Campus IT can be a path to one-stop service centers
One-stop service centers are emerging more frequently as a means of increasing student retention at colleges and universities nationwide. At Bridgewater State University, we are paving the way for one-stop service by rolling out this concept for IT support to begin with — and then using the lessons we learn to inform our work in creating an institutional, campus-wide one-stop center.
One-stop service centers make it easier for students to get the assistance they need without spending an inordinate amount of time bouncing between administrative buildings on campus. Every time a student has to traverse the campus to talk with a different administrative department to resolve an issue, the institution risks losing that student.
True one-stop service centers generally include administrative functions such as financial aid, registration and student accounts and are all physically located in one office with a walkup counter, oodles of technology and a dedicated director.
These centers don’t simply co-locate administrative back-office functions and personnel; rather, an entire new department is created. Each one-stop customer service consultant is cross-trained on these various functions, with access to back-office support as needed and guided by a dedicated management team.
To explore the potential for implementing one stop at Bridgewater State, a consultant determined that we already had 14 of the 15 core technologies necessary. The only technology we lacked was a queue management system, and we’re evaluating the TablesReady waitlist app and paging system to handle this function.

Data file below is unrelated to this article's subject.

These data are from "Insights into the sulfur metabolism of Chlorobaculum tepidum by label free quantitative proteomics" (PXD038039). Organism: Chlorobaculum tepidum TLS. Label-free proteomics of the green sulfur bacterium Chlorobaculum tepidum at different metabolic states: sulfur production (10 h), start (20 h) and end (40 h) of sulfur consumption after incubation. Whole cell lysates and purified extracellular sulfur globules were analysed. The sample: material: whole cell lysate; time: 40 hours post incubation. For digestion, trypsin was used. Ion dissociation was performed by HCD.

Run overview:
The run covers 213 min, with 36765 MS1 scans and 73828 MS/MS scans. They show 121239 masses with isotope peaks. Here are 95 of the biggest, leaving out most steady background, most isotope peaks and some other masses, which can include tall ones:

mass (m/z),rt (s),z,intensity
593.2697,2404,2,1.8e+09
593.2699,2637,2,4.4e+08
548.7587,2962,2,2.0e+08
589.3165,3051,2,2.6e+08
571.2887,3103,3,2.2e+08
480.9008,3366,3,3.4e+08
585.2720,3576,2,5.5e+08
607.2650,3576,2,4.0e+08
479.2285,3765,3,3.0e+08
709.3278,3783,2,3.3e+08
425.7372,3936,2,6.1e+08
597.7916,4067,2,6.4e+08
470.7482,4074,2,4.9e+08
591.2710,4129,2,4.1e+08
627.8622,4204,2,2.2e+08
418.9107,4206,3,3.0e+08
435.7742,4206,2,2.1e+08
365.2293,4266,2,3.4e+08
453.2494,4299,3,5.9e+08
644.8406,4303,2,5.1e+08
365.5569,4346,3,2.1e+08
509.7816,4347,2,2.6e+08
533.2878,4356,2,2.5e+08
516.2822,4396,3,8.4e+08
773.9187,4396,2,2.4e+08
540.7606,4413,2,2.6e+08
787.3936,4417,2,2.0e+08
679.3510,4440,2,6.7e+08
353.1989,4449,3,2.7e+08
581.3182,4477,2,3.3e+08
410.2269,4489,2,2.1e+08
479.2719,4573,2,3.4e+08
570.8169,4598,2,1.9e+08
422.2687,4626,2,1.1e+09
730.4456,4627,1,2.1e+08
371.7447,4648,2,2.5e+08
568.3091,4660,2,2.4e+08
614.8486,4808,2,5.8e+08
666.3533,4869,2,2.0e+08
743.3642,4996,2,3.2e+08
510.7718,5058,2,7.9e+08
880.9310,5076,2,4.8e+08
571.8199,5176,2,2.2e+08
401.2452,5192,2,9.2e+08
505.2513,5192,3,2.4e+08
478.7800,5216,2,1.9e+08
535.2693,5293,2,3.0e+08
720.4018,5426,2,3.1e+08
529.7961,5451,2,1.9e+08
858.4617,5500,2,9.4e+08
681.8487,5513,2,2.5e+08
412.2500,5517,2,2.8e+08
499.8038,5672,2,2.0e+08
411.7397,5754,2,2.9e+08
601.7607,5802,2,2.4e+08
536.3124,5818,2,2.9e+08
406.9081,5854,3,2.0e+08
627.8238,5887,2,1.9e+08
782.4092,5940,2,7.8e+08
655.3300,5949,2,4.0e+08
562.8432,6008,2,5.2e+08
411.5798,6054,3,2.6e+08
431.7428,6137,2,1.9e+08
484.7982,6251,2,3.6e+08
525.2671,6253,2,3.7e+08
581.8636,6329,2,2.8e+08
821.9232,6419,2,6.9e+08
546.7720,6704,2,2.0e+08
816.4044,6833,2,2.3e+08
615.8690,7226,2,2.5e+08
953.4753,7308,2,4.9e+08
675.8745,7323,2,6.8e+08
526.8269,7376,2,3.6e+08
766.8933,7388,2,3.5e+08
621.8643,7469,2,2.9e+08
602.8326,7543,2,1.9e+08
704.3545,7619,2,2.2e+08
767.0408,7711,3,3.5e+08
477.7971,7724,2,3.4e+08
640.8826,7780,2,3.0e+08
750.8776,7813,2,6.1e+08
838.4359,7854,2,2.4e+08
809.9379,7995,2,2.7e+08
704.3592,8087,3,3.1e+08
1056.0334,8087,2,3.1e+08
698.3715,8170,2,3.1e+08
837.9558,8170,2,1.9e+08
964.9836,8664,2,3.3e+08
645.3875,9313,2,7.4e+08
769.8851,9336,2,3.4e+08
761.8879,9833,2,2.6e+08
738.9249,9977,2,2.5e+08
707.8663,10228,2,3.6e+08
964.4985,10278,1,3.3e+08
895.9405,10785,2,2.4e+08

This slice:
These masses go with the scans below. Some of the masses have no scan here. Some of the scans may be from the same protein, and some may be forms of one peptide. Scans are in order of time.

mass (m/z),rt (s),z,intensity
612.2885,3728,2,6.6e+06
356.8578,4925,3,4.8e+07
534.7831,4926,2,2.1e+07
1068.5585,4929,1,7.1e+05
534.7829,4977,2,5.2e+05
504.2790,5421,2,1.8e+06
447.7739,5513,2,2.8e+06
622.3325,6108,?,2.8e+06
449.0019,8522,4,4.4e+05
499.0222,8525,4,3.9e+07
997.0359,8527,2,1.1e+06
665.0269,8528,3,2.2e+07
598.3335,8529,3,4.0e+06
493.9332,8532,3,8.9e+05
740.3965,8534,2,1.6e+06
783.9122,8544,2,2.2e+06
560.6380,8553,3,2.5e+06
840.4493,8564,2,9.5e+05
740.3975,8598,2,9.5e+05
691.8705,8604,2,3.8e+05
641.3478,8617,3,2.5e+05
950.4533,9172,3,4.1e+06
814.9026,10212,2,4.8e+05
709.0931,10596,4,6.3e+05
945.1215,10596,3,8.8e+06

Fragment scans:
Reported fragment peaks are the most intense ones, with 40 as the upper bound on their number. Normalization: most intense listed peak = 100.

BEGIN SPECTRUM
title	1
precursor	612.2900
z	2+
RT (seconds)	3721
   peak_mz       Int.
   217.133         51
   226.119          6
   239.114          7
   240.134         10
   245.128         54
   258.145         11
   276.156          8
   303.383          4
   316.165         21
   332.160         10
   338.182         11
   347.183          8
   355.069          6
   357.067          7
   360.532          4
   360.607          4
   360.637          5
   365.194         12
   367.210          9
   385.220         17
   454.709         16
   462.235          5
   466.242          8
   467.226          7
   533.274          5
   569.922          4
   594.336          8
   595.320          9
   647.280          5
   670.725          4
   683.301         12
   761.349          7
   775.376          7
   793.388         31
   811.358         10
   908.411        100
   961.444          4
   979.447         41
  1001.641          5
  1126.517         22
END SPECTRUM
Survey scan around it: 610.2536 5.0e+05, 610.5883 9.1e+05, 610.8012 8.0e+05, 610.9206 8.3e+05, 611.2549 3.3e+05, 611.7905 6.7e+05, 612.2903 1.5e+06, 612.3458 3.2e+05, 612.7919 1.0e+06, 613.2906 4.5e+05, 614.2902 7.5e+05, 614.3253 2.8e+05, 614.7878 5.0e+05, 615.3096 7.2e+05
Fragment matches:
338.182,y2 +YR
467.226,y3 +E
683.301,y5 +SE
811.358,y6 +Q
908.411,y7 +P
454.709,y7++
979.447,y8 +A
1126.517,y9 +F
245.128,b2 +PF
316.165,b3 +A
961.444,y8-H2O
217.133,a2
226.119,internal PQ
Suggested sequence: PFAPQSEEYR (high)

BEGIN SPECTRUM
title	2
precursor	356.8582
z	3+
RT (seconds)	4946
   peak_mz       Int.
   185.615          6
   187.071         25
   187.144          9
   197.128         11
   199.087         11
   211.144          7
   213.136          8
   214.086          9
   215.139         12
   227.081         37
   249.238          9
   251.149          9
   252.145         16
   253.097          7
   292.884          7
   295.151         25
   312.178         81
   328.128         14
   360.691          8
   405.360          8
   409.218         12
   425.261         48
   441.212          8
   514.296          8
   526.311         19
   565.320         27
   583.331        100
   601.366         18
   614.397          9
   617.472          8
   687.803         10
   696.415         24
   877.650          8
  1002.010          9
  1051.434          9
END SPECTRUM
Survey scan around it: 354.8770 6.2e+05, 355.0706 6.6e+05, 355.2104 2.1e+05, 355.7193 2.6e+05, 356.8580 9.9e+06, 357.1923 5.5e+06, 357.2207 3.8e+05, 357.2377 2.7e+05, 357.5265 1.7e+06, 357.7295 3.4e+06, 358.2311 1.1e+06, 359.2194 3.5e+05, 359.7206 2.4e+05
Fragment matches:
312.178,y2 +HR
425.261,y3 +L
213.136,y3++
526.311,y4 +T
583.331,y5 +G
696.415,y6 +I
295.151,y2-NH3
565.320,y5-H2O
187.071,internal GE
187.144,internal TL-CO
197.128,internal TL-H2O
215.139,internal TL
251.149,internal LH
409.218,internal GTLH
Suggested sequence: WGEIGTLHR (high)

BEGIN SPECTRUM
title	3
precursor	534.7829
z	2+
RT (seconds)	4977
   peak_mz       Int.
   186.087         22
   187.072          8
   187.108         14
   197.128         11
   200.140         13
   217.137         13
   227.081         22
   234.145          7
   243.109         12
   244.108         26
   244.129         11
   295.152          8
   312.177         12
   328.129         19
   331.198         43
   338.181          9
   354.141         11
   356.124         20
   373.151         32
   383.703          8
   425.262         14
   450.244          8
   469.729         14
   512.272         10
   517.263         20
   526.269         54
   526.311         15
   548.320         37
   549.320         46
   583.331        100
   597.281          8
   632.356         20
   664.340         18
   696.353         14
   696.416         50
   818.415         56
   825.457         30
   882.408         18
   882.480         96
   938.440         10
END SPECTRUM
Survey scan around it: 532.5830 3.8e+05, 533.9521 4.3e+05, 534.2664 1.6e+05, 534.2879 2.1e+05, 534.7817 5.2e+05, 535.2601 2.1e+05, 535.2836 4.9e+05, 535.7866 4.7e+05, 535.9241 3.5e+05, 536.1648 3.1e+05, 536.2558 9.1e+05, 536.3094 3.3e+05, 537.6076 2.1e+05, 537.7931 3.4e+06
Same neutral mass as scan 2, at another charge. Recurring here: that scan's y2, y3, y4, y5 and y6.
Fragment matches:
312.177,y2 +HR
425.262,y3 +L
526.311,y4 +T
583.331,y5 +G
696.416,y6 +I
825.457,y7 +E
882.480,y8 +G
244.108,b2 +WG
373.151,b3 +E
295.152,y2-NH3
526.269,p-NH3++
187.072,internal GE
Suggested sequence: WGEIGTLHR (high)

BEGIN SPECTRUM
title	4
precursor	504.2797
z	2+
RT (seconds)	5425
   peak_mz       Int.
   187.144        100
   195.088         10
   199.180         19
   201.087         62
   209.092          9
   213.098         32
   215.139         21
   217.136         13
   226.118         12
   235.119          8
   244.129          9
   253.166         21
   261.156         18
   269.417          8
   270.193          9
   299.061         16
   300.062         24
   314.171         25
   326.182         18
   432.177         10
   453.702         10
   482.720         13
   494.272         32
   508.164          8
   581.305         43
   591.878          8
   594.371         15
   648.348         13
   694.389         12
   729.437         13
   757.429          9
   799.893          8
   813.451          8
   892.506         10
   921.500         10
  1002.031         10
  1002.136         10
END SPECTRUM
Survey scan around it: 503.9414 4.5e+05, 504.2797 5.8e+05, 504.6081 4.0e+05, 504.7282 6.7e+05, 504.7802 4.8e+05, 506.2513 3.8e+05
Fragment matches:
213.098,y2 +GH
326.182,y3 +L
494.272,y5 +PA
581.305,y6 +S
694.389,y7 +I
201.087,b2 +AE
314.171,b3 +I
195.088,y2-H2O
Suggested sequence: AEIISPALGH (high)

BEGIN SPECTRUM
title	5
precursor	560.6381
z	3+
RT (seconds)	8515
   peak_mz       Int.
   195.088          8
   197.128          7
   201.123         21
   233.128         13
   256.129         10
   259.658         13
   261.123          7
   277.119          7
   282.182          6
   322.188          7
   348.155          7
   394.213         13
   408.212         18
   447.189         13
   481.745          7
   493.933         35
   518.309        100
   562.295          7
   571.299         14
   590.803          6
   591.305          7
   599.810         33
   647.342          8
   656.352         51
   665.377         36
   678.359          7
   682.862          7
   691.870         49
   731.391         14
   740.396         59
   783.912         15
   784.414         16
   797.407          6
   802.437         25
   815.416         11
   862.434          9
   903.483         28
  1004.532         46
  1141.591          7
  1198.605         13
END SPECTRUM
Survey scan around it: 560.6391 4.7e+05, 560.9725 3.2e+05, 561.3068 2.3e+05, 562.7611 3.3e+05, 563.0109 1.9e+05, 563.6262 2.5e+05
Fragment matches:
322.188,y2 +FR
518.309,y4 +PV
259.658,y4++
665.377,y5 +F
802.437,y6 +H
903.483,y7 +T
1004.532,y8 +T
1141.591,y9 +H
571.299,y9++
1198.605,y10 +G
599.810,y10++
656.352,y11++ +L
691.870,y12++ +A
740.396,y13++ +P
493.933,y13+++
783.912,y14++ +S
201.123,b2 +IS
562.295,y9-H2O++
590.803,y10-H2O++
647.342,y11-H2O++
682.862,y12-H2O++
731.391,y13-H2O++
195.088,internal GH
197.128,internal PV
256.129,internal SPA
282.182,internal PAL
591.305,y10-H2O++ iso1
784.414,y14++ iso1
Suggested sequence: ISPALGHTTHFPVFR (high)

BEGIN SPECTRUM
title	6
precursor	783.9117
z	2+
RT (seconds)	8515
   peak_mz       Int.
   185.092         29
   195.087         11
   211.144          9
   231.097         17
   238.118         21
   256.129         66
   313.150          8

Understanding that it will take time, effort and money to implement an institutional one-stop service center, the Bridgewater State University information technology team is moving ahead with this concept in a more limited capacity by establishing a centralized IT service center and a new IT service management office to provide one-stop IT service.
Consolidating IT services at Bridgewater State
Currently, we have two IT help desks on campus — one providing “level one” support for basic technology hangups and the other for escalated service needs that the first team can’t address. Plus, students who live on campus must visit the ResNet office for help with residence hall technology, which includes Wi-Fi, television and printing services. The end result is that students, faculty and staff are often tossed around campus to resolve their IT problems.
The solution to this bouncing around, we determined, is a one-stop service center for all things technology.
This fall, we will consolidate our two IT help desks and the ResNet office into a single, centralized IT service center with level one and two support staff, student workers and ResNet technicians.
Additionally, we are creating a new IT service management office to implement industry-standard best practices for service management, such as ITIL (Information Technology Infrastructure Library), Lean, DevOps and more. This office, which will be co-located in the centralized IT service center, will provide end-to-end oversight of our entire IT service delivery system.